Ainsdale, mentioned in the Doomesday Book as Einuluesdel, Scandanavian for "Valley of a man called Einulfr".
The Battle of Brunanburgh in 937 brought changes to the area. It was no longer part of the Kingdom of Northubria, but part of Mercia.
Ainsdale doesn't appear on maps until the Yates map of 1786. In the 16th and 17th centuries the Halsall family of Halsall owned Ainsdale, but it was mortgaged to Robert Blundell of Ince by "Bad Sir Cuthbert" Halsall in 1631. In 1632, Sir Cuthbert died, and his widow was given a chance to pay off the debt. She couldn't, so in 1634 Robert Blundell took it on. Ainsdale was owned by the Blundell family into the 1800's. In 1837, Charles Blundell had no children so he left the town to a distant relative of a nephew, Thomas Weld, who changed his named to Thomas Weld-Blundell.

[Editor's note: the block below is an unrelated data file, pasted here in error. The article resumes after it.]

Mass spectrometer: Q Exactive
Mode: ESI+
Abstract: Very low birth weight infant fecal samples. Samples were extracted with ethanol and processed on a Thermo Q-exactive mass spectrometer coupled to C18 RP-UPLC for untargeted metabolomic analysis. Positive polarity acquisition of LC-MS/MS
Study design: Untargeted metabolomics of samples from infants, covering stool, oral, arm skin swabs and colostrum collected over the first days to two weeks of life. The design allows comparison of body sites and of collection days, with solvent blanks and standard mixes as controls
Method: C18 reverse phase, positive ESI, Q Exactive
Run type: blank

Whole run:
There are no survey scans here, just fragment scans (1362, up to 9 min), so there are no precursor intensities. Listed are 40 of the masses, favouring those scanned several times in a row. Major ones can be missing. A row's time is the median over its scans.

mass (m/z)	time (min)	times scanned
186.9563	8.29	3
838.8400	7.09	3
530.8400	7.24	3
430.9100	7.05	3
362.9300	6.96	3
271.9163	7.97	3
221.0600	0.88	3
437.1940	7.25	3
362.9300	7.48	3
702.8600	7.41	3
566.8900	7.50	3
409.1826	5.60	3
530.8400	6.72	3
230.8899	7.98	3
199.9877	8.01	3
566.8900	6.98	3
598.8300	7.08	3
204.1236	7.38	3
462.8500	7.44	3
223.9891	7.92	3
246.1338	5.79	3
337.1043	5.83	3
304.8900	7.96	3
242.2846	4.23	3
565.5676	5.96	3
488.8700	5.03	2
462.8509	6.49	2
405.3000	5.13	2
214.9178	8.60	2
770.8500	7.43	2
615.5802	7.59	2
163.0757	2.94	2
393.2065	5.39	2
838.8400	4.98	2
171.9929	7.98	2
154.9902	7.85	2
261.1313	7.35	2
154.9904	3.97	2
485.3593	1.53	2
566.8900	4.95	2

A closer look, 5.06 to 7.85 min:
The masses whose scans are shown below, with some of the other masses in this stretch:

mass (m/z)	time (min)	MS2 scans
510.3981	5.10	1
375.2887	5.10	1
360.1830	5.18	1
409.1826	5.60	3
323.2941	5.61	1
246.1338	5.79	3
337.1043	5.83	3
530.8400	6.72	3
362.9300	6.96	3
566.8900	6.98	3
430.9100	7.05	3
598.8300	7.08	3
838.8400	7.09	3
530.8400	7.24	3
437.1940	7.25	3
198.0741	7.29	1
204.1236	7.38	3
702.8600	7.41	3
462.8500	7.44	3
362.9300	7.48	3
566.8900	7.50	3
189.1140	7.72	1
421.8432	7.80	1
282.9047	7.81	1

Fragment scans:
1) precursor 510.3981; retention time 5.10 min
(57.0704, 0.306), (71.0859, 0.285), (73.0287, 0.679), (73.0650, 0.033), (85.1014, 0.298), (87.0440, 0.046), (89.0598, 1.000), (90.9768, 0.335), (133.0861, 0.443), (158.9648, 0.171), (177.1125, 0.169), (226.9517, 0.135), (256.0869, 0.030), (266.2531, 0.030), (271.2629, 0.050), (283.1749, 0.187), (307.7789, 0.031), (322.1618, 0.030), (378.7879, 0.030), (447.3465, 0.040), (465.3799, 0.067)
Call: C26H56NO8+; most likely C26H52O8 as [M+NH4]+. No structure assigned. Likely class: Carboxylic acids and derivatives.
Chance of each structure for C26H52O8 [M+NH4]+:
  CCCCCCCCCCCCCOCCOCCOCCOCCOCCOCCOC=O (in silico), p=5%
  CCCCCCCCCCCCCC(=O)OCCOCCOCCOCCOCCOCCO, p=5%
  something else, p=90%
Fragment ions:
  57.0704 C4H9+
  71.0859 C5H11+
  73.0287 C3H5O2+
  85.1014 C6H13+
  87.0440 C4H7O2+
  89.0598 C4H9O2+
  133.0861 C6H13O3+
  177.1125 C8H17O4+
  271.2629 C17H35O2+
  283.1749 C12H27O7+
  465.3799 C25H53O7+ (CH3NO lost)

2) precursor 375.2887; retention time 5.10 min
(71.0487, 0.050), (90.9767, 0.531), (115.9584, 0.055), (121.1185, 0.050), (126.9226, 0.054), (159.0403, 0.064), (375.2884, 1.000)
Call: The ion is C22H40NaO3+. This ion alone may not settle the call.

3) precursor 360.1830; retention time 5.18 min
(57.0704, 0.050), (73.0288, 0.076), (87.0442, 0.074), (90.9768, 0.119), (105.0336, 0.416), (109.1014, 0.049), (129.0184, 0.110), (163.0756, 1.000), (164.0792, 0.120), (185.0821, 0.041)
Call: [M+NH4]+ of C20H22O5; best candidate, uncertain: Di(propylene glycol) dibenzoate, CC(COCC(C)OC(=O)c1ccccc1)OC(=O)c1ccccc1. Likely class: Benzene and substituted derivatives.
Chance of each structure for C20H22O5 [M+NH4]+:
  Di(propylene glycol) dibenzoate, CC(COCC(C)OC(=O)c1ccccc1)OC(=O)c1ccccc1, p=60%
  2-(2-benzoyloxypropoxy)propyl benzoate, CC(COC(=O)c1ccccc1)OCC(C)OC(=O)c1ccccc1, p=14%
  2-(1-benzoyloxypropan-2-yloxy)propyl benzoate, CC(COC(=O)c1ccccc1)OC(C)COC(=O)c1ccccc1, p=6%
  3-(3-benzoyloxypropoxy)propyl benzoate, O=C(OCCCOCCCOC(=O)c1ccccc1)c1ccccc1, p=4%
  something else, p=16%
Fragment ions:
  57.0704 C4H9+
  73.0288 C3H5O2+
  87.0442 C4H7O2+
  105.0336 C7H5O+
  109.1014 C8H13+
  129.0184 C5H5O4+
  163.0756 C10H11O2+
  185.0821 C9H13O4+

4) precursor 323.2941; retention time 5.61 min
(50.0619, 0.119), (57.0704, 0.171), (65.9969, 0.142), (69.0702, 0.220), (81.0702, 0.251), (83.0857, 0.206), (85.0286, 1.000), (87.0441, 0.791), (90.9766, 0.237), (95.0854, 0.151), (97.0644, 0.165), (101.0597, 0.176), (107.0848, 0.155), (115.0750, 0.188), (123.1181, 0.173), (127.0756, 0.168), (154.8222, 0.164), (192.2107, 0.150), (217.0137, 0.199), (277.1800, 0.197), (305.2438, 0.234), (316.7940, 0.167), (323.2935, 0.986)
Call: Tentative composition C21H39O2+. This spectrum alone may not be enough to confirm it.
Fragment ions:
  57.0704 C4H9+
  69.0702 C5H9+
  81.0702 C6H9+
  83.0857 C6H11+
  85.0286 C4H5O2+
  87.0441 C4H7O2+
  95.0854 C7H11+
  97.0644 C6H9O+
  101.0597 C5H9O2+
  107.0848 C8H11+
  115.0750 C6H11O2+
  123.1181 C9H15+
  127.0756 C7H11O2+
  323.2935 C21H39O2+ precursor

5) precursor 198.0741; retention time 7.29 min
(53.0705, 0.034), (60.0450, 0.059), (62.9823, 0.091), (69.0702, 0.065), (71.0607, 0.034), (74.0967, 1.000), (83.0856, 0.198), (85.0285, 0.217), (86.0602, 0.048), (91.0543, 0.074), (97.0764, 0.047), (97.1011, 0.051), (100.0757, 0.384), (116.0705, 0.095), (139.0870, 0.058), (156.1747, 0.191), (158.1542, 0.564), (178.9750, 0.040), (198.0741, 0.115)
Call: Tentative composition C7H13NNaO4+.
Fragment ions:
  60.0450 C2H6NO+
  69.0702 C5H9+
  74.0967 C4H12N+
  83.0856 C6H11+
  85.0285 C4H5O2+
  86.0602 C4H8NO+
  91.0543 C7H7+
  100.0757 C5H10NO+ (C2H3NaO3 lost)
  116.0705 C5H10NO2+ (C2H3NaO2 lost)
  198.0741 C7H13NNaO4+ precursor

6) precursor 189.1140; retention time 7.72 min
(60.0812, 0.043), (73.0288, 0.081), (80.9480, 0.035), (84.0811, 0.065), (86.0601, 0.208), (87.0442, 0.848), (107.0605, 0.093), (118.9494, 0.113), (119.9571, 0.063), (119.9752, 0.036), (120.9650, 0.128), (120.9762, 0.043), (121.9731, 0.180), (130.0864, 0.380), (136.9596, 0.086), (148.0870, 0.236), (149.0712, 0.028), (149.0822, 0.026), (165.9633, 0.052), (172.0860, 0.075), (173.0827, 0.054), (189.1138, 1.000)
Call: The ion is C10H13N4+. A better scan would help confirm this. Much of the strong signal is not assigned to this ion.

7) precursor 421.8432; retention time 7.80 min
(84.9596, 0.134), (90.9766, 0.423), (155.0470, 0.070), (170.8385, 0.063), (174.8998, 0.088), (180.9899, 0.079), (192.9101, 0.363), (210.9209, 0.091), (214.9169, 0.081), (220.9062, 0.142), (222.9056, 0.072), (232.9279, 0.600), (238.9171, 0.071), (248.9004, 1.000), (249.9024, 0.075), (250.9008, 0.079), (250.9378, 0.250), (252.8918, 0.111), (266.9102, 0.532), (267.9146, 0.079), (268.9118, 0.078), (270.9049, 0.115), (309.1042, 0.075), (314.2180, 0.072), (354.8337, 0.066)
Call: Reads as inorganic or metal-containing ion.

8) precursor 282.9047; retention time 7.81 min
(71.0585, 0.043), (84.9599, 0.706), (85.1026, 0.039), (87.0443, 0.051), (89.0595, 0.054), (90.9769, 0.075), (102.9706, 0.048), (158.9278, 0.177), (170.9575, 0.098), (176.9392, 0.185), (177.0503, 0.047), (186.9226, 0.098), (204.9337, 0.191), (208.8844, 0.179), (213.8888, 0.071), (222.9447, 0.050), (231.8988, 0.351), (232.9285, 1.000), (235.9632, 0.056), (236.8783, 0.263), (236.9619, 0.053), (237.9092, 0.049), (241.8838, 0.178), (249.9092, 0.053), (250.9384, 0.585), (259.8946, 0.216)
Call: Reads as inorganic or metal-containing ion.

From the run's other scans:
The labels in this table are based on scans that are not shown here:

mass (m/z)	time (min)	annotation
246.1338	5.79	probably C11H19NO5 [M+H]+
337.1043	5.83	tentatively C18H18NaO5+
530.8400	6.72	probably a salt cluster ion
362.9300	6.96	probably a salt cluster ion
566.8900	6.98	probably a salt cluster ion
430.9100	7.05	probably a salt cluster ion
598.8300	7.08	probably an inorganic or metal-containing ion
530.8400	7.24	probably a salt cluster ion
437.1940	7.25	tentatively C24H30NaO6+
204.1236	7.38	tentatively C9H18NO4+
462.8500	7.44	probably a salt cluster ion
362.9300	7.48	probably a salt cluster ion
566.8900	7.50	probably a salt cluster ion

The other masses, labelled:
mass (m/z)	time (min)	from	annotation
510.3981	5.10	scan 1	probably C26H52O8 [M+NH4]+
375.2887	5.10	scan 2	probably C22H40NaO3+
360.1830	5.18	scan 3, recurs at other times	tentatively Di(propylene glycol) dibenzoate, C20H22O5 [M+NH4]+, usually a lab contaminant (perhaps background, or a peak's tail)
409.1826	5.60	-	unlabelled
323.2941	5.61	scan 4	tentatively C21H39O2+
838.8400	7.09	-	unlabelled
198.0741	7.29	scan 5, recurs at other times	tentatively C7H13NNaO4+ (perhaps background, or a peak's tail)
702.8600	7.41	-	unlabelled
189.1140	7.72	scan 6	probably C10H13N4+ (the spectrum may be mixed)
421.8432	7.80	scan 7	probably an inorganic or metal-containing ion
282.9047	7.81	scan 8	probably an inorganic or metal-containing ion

Times being what they were, and the government changing from Protestatism and Catholicism and back again, often put the Blundell family, who were Roman Catholics in the position of having to pay fines or even having the property taken away from them. But, friends controlling most of the justice system kept it from being even worse.
In 1848, the railway changed the small village and within a 140 year range the poplulation went from just under 200 to almost 16,000 in 1974 when Ainsdale changed from being part of Lancashire to being part of the Metroplitan Borough of Sefton in the newly created county of Merseyside.
More history of Ainsdale:-http://www.merseyworld.com/stjohns/history.html